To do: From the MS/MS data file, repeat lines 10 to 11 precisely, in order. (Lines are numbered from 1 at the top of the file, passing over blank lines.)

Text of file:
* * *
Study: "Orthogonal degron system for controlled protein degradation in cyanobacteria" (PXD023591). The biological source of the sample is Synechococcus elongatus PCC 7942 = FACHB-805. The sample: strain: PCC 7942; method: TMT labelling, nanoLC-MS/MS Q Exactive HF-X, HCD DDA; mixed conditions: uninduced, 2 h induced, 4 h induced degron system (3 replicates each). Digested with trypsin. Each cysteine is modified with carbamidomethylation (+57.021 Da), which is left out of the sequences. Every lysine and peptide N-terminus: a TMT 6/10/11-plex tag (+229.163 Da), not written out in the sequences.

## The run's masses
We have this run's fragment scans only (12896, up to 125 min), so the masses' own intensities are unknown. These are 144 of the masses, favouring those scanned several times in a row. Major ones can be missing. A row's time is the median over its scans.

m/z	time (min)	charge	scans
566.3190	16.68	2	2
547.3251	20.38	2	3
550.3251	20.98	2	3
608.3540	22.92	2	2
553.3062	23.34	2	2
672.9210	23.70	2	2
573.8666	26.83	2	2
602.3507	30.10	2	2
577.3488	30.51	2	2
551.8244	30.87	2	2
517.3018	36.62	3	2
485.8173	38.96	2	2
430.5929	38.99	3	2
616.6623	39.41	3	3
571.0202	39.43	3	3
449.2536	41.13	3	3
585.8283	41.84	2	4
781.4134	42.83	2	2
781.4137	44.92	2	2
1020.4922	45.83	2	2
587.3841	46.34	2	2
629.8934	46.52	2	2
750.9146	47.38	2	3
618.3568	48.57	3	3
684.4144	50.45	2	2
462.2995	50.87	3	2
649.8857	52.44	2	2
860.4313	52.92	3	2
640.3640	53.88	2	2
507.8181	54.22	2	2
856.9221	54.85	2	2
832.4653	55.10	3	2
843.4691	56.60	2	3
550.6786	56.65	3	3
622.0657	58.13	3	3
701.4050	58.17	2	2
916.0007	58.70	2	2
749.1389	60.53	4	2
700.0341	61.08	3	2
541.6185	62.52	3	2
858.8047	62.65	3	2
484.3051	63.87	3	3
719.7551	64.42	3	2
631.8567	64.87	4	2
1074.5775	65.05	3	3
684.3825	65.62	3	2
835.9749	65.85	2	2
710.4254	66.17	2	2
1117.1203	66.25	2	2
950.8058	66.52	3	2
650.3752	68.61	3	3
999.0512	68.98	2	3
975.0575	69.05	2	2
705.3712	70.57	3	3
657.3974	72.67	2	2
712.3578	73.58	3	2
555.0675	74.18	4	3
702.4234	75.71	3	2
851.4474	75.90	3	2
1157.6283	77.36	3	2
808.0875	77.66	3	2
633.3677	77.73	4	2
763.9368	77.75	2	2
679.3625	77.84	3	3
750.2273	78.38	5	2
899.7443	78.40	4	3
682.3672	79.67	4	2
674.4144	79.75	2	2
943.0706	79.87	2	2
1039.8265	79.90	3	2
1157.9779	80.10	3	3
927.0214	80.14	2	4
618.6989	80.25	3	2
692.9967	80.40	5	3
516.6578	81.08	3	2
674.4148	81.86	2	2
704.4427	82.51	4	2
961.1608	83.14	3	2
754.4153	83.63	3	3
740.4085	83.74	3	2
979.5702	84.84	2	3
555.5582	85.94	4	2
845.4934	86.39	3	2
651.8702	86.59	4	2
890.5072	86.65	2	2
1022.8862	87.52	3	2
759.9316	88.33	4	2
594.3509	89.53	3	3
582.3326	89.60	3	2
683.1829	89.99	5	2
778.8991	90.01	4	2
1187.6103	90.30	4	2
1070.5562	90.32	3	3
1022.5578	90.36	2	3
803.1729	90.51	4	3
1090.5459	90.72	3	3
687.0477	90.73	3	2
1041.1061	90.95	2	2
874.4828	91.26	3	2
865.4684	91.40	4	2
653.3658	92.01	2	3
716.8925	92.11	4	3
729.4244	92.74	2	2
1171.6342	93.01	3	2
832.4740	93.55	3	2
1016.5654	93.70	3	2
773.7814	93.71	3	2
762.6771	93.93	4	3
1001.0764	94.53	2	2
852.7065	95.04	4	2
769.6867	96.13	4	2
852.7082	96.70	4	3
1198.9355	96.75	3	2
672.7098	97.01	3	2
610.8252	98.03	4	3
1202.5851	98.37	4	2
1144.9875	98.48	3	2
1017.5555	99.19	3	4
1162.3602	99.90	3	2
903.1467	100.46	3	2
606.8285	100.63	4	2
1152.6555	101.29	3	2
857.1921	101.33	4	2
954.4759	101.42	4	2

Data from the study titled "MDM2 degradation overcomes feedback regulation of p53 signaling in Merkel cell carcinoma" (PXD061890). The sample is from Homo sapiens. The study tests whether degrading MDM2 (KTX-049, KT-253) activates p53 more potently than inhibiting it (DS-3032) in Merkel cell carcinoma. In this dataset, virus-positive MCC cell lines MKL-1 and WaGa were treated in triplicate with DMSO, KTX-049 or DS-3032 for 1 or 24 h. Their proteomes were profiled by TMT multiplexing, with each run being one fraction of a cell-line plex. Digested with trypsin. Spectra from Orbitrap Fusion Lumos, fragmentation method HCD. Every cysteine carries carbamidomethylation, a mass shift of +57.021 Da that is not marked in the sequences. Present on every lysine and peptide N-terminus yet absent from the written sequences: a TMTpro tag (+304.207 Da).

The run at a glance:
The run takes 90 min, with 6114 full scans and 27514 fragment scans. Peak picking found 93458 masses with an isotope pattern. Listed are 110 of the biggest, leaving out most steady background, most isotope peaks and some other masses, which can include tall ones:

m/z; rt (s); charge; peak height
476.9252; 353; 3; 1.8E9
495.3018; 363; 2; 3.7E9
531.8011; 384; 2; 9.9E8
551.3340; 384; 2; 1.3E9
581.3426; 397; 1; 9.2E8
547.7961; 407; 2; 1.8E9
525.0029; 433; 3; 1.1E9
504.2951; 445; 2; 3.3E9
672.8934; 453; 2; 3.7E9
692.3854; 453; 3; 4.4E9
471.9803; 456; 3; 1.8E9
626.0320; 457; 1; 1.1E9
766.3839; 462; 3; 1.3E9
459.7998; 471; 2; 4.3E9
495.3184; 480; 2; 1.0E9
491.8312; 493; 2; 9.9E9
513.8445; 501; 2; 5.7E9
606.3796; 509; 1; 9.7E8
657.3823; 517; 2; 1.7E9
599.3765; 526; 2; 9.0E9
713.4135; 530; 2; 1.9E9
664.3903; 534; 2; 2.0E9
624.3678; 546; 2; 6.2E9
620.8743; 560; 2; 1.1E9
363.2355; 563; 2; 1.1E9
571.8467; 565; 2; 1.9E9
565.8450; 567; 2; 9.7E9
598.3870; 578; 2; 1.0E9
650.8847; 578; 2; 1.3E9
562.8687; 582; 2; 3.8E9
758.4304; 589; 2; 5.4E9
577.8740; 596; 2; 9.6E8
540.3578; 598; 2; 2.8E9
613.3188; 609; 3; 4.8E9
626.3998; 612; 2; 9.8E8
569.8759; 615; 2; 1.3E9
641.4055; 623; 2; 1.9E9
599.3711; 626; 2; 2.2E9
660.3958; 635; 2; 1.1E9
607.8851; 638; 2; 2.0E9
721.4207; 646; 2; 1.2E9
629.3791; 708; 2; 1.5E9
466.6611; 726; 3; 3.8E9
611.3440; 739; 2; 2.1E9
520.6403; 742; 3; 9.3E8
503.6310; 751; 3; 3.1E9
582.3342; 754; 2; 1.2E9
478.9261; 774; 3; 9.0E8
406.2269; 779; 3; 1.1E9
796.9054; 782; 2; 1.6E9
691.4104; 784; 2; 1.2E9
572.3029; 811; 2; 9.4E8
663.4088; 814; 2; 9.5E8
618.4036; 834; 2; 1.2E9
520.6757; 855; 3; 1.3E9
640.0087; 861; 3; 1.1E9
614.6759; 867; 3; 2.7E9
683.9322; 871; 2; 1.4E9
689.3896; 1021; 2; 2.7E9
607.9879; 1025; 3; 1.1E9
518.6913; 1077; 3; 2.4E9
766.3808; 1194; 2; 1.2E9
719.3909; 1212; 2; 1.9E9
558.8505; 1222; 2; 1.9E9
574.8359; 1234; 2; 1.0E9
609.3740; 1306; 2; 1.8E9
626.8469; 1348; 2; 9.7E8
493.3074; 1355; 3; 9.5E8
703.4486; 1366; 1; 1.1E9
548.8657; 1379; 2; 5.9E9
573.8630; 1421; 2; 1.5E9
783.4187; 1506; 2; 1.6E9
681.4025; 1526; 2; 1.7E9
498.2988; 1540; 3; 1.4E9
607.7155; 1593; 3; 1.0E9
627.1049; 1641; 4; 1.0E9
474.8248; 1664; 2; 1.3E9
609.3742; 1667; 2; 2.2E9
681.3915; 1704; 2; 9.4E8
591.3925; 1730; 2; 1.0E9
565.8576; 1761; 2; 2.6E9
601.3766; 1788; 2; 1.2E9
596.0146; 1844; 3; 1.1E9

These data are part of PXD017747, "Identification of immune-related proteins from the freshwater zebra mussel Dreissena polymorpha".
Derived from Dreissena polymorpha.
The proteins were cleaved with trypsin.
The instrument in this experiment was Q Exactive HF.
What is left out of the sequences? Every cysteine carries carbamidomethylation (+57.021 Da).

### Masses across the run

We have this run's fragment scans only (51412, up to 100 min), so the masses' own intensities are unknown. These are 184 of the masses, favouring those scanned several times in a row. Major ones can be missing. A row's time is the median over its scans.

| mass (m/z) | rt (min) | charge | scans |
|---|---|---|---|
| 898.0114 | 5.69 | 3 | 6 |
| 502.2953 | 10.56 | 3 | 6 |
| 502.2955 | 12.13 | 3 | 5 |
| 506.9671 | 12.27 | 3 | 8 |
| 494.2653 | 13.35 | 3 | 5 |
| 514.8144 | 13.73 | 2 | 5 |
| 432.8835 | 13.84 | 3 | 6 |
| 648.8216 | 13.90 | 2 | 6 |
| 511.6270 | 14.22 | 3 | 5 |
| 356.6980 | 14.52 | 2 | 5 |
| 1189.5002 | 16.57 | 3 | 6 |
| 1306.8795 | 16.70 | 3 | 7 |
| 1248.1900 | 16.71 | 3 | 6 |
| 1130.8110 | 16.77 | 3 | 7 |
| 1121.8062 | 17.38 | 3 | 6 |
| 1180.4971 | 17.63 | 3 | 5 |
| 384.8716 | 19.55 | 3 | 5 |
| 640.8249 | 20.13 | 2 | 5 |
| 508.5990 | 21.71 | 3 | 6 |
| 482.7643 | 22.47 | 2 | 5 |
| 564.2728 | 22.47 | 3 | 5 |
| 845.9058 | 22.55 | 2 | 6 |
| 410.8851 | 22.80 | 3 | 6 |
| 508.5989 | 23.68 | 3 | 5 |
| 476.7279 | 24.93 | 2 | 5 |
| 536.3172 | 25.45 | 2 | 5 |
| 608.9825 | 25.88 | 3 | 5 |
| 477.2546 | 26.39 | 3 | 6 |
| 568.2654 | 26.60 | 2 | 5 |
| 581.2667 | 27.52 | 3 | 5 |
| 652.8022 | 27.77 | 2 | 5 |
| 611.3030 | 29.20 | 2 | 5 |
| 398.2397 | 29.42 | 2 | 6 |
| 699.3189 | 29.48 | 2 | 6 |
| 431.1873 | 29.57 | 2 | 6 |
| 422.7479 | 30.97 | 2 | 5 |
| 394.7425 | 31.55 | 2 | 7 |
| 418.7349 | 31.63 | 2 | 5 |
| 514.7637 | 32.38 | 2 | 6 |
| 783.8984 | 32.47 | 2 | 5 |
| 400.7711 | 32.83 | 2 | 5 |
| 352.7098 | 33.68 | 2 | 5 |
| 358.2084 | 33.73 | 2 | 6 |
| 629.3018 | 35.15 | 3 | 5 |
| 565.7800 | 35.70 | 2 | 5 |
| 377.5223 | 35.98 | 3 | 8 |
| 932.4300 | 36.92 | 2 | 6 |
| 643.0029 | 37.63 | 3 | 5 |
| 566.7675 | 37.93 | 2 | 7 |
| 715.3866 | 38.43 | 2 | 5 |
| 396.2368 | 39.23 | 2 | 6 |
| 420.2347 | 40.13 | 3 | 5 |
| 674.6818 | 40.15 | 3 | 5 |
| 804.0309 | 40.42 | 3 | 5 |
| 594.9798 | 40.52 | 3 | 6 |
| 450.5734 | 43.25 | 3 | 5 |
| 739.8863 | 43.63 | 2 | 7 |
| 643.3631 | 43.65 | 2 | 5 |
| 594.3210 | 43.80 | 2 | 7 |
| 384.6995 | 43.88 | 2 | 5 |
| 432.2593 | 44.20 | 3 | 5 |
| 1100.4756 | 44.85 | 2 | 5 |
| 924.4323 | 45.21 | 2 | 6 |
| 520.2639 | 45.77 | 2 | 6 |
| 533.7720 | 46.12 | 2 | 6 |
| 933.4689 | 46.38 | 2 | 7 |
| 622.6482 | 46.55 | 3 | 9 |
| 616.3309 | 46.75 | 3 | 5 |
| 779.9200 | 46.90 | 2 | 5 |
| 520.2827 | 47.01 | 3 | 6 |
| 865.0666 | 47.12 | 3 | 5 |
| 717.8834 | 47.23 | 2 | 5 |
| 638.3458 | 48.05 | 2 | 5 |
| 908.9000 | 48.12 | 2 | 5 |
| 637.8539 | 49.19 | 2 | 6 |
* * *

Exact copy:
672.9210	23.70	2	2
573.8666	26.83	2	2